The year didn’t end well for Tega Cay Water Service.
On Dec. 29, the company sent out a public notice following three more sewage spills, and another call not to use the lake “until further notice.”
Those spills came only two days after “no swim” signs were removed following six spills Dec. 23. All three locations from Dec. 29 were repeat offenders from Dec. 23.
“Due to the heavy rains of the last 24 hours,” said Tom Oakley with parent company Utilities Inc. on Dec. 29, “Tega Cay Water Service has experienced sanitary sewer overflows at several locations, some of which have reached Lake Wylie.”
An estimated 10,000 gallons spilled at 1007 Palmyra Drive from a leak lasting almost nine hours. Another 800 gallons came from 2141 Manawa Lane. Both spills began at 8:20 a.m. Dec. 29. At 10:30 a.m., a spill at the city’s wastewater treatment plant No. 3 totaled less than 5,000 gallons. It lasted half an hour.
On Dec. 23, six spills began at 1 a.m., releasing more than 178,000 gallons. Manholes at the Palmyra and Manawa locations, along with one at 2095 Diamond Head Circle, ran for more than 12 hours, releasing more than 3,000 gallons. The No. 3 plant ran until 8 p.m. releasing an estimated 85,000 gallons, as did plant No. 2. A lift station on Point Clear Drive released 5,000 gallons.
The combined estimates for the Dec. 23 and 29 spills comes to more than 190,000 gallons.
In the new year, problems continued. On Jan. 3 the utility reported two more spills from the day prior. A manhole at 16106 Heron Run released an estimated 750 gallons. A storm drain at 16103 Heron Run released less than 100 gallons.
The Tega Cay Water Citizen Advisory Council formed when residents opposed a rate increase for the utility, but the group continues to take complaints and reports from residents as problems occur. The group has a log of dozens of incidents in 2013 where homes, lift stations or treatment plants spilled wastewater.
Linda Stevenson, leader of that group, said she had 112 total complaints in 2013 – including 49 sewer spills and 19 water or boil-water complaints.
“There could be some that they didn’t report,” she said.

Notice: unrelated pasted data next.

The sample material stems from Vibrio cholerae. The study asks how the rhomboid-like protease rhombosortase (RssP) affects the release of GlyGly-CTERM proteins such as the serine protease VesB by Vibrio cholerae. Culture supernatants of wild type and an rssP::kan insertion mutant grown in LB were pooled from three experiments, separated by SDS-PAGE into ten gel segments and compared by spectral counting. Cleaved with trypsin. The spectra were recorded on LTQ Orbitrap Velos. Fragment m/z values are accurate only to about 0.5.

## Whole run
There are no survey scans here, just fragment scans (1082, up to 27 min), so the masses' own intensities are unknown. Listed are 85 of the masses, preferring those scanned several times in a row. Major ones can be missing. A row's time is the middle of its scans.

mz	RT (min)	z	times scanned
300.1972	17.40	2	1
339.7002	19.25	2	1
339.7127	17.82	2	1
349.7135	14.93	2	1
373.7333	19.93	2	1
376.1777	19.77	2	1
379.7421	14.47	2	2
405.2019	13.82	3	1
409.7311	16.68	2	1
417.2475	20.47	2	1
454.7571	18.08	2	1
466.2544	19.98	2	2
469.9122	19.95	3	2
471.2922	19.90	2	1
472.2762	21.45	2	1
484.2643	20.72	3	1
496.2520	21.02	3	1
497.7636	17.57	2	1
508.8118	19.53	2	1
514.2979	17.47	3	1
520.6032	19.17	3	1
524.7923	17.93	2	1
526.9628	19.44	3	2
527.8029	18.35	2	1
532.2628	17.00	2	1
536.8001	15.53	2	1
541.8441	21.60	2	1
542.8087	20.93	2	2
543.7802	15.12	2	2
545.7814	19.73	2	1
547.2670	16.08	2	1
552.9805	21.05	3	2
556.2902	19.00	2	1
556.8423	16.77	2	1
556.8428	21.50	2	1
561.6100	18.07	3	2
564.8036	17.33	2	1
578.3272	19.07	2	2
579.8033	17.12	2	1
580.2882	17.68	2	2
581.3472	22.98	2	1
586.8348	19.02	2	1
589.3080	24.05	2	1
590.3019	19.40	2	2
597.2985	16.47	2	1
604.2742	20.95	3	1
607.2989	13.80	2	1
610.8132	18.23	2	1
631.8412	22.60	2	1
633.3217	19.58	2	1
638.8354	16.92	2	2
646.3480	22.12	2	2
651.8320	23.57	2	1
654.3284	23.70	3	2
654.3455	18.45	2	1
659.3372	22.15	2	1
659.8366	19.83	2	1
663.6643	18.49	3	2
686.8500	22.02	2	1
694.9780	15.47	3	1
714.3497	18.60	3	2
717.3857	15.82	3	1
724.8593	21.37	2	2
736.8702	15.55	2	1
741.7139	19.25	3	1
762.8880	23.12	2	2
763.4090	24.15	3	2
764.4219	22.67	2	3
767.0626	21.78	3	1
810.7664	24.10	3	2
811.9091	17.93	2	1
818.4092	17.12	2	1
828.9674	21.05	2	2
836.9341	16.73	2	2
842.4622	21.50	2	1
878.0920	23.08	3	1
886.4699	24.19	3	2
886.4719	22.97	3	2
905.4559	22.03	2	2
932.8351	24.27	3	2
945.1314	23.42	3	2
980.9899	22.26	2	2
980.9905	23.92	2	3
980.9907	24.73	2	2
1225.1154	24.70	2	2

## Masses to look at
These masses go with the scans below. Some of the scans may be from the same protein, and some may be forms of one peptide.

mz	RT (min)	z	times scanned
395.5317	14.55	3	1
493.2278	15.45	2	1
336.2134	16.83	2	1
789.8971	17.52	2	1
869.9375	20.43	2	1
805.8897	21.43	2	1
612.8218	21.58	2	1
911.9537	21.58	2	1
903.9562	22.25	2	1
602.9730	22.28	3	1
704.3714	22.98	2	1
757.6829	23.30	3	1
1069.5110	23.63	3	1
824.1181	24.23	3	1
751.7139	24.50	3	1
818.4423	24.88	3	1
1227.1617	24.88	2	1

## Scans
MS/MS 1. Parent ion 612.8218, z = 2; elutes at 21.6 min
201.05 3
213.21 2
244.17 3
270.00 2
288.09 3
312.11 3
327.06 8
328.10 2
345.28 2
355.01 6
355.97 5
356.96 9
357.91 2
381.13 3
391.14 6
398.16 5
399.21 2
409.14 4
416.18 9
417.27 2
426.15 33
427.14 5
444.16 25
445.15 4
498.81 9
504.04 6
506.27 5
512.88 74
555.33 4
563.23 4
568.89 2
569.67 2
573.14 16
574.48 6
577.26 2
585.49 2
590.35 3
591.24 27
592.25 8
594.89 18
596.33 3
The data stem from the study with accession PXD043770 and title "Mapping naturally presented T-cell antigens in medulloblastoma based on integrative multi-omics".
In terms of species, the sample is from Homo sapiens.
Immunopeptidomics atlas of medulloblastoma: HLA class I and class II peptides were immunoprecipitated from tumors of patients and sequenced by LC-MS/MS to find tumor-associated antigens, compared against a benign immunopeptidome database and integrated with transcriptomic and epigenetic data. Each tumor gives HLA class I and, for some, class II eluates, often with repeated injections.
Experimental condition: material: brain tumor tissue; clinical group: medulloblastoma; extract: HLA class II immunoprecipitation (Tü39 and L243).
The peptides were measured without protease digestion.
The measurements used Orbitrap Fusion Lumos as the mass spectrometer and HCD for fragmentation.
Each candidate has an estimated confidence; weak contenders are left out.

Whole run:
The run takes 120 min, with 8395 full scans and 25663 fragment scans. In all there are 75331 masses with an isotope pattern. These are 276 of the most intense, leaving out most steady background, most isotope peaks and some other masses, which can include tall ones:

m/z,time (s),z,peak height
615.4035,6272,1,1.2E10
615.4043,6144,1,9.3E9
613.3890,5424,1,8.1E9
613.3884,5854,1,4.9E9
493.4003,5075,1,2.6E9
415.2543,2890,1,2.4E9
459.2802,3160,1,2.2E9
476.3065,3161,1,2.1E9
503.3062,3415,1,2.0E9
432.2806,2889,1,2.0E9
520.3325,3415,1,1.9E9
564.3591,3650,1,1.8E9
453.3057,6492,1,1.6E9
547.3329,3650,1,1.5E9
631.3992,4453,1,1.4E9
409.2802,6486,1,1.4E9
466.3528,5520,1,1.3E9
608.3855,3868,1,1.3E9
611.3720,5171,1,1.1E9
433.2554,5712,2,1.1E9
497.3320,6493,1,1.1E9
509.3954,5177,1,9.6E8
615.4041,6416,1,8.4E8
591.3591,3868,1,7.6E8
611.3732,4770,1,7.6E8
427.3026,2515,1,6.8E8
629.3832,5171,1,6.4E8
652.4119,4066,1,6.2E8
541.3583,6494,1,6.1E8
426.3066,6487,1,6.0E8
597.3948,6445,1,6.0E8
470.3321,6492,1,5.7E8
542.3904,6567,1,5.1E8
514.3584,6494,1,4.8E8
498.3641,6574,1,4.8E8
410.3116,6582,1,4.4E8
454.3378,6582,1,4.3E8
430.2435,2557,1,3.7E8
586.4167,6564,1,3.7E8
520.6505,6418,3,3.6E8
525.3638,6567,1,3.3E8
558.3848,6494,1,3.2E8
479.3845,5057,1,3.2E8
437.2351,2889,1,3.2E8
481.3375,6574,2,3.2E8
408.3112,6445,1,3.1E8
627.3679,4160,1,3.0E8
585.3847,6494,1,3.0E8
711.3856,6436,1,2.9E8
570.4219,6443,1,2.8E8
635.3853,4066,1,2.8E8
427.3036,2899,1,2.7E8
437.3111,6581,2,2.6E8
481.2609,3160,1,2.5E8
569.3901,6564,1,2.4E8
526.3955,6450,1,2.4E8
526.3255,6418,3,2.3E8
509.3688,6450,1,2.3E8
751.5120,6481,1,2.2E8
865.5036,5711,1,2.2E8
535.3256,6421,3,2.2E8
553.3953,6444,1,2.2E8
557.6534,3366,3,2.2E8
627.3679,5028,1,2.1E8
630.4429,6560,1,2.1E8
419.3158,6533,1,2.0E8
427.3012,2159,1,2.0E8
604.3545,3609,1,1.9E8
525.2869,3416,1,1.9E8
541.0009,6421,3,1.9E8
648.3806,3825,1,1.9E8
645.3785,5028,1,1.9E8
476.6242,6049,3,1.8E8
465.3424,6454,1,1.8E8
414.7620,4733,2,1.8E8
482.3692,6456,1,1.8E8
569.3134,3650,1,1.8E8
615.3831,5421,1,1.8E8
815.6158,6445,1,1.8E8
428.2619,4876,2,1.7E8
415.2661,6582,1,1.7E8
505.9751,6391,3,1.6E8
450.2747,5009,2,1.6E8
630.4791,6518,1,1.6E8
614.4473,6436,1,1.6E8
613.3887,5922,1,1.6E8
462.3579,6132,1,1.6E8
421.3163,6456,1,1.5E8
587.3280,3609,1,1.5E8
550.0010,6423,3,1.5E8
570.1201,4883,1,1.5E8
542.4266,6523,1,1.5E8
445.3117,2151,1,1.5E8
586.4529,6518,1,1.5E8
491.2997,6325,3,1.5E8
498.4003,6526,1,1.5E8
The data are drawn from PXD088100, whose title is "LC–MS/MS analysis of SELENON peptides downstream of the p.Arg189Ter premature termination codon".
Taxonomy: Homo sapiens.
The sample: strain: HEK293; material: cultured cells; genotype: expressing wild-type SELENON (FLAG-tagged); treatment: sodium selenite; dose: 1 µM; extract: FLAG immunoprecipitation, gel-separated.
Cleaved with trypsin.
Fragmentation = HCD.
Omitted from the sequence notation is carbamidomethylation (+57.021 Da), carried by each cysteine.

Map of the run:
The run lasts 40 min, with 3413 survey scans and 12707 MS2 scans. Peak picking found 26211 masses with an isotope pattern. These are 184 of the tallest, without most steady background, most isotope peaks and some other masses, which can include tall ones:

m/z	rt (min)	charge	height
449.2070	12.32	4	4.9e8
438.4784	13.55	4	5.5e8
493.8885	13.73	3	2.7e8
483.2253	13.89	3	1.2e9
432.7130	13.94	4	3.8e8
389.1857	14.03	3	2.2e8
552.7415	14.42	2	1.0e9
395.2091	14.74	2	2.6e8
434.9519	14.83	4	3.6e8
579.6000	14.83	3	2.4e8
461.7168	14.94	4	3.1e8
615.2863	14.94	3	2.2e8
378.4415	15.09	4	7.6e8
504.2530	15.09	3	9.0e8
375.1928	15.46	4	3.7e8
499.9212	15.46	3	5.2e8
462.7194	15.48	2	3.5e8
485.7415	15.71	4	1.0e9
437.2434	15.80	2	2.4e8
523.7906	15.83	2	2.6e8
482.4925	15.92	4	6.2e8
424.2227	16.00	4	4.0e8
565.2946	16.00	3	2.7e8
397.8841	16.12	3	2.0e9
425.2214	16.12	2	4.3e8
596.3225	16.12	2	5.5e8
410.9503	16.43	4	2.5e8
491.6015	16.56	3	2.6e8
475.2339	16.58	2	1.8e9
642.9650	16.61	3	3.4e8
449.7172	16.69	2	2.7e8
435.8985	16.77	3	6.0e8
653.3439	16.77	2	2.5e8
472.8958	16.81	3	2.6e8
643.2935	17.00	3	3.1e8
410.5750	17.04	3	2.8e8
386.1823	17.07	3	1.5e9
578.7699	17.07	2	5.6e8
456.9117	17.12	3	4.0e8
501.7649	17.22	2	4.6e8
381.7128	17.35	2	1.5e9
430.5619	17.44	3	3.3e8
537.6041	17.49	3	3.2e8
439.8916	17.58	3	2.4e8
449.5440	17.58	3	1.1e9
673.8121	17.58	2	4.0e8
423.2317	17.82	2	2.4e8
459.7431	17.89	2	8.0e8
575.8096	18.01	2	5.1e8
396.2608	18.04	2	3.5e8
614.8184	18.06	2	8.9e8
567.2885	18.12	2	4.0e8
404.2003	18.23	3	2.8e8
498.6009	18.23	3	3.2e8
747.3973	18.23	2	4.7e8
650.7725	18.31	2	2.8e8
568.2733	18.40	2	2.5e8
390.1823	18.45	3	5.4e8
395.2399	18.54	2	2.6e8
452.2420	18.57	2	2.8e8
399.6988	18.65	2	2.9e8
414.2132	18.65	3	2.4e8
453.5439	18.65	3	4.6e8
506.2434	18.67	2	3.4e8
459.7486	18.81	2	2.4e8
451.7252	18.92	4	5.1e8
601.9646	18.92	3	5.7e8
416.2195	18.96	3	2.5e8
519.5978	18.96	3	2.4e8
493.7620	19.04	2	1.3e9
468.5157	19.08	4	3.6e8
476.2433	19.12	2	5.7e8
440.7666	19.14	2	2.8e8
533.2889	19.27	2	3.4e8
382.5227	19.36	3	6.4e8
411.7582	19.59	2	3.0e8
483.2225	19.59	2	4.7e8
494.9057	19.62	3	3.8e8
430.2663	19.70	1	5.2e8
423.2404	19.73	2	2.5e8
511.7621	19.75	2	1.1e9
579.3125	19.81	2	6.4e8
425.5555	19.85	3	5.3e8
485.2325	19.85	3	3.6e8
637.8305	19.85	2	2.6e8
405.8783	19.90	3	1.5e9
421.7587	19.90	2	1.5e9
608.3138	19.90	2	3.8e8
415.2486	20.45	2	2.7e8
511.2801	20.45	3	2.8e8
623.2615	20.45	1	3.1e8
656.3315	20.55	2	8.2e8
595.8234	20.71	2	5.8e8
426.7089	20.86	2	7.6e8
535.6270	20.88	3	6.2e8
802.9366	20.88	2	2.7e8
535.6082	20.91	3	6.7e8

The Council got behind a community call for elected officials to do something about the spills. City Council had its staff, despite not owning the utility and its infrastructure, investigate options like buying Tega Cay Water or funding improvements in problem areas.
City Manager Charlie Funderburk said Thursday the city is still doing “due diligence on whether to acquire the Tega Cay Water Service system” and that the recent spills haven’t “deterred us from that path.”
They may have given the city even more incentive, he said.
“If anything, they have helped shed some more light on system conditions after all the work that was done this past summer by Utilities, Inc.,” Funderburk said. “Our team of professionals are looking at this system from every angle. The information they are able to provide to us in the coming months will go a long way towards helping determine what steps the city takes next.”
Funderburk said the city and Utilities Inc. have the same goal of eliminating spills that pollute the lake.
“City Council is taking a very calculated, very controlled approach to this and will ultimately work to make a decision that is in the best interest of the city once they have all the available information in hand,” he said.
The citizen advisory group also has meetings planned to chart a course against the utility. Stevenson said the total gallons reported in the past week are astonishing but that even one gallon would be too many.
“This is our drinking water,” she said. “It’s not just Tega Cay. It’s the whole area.”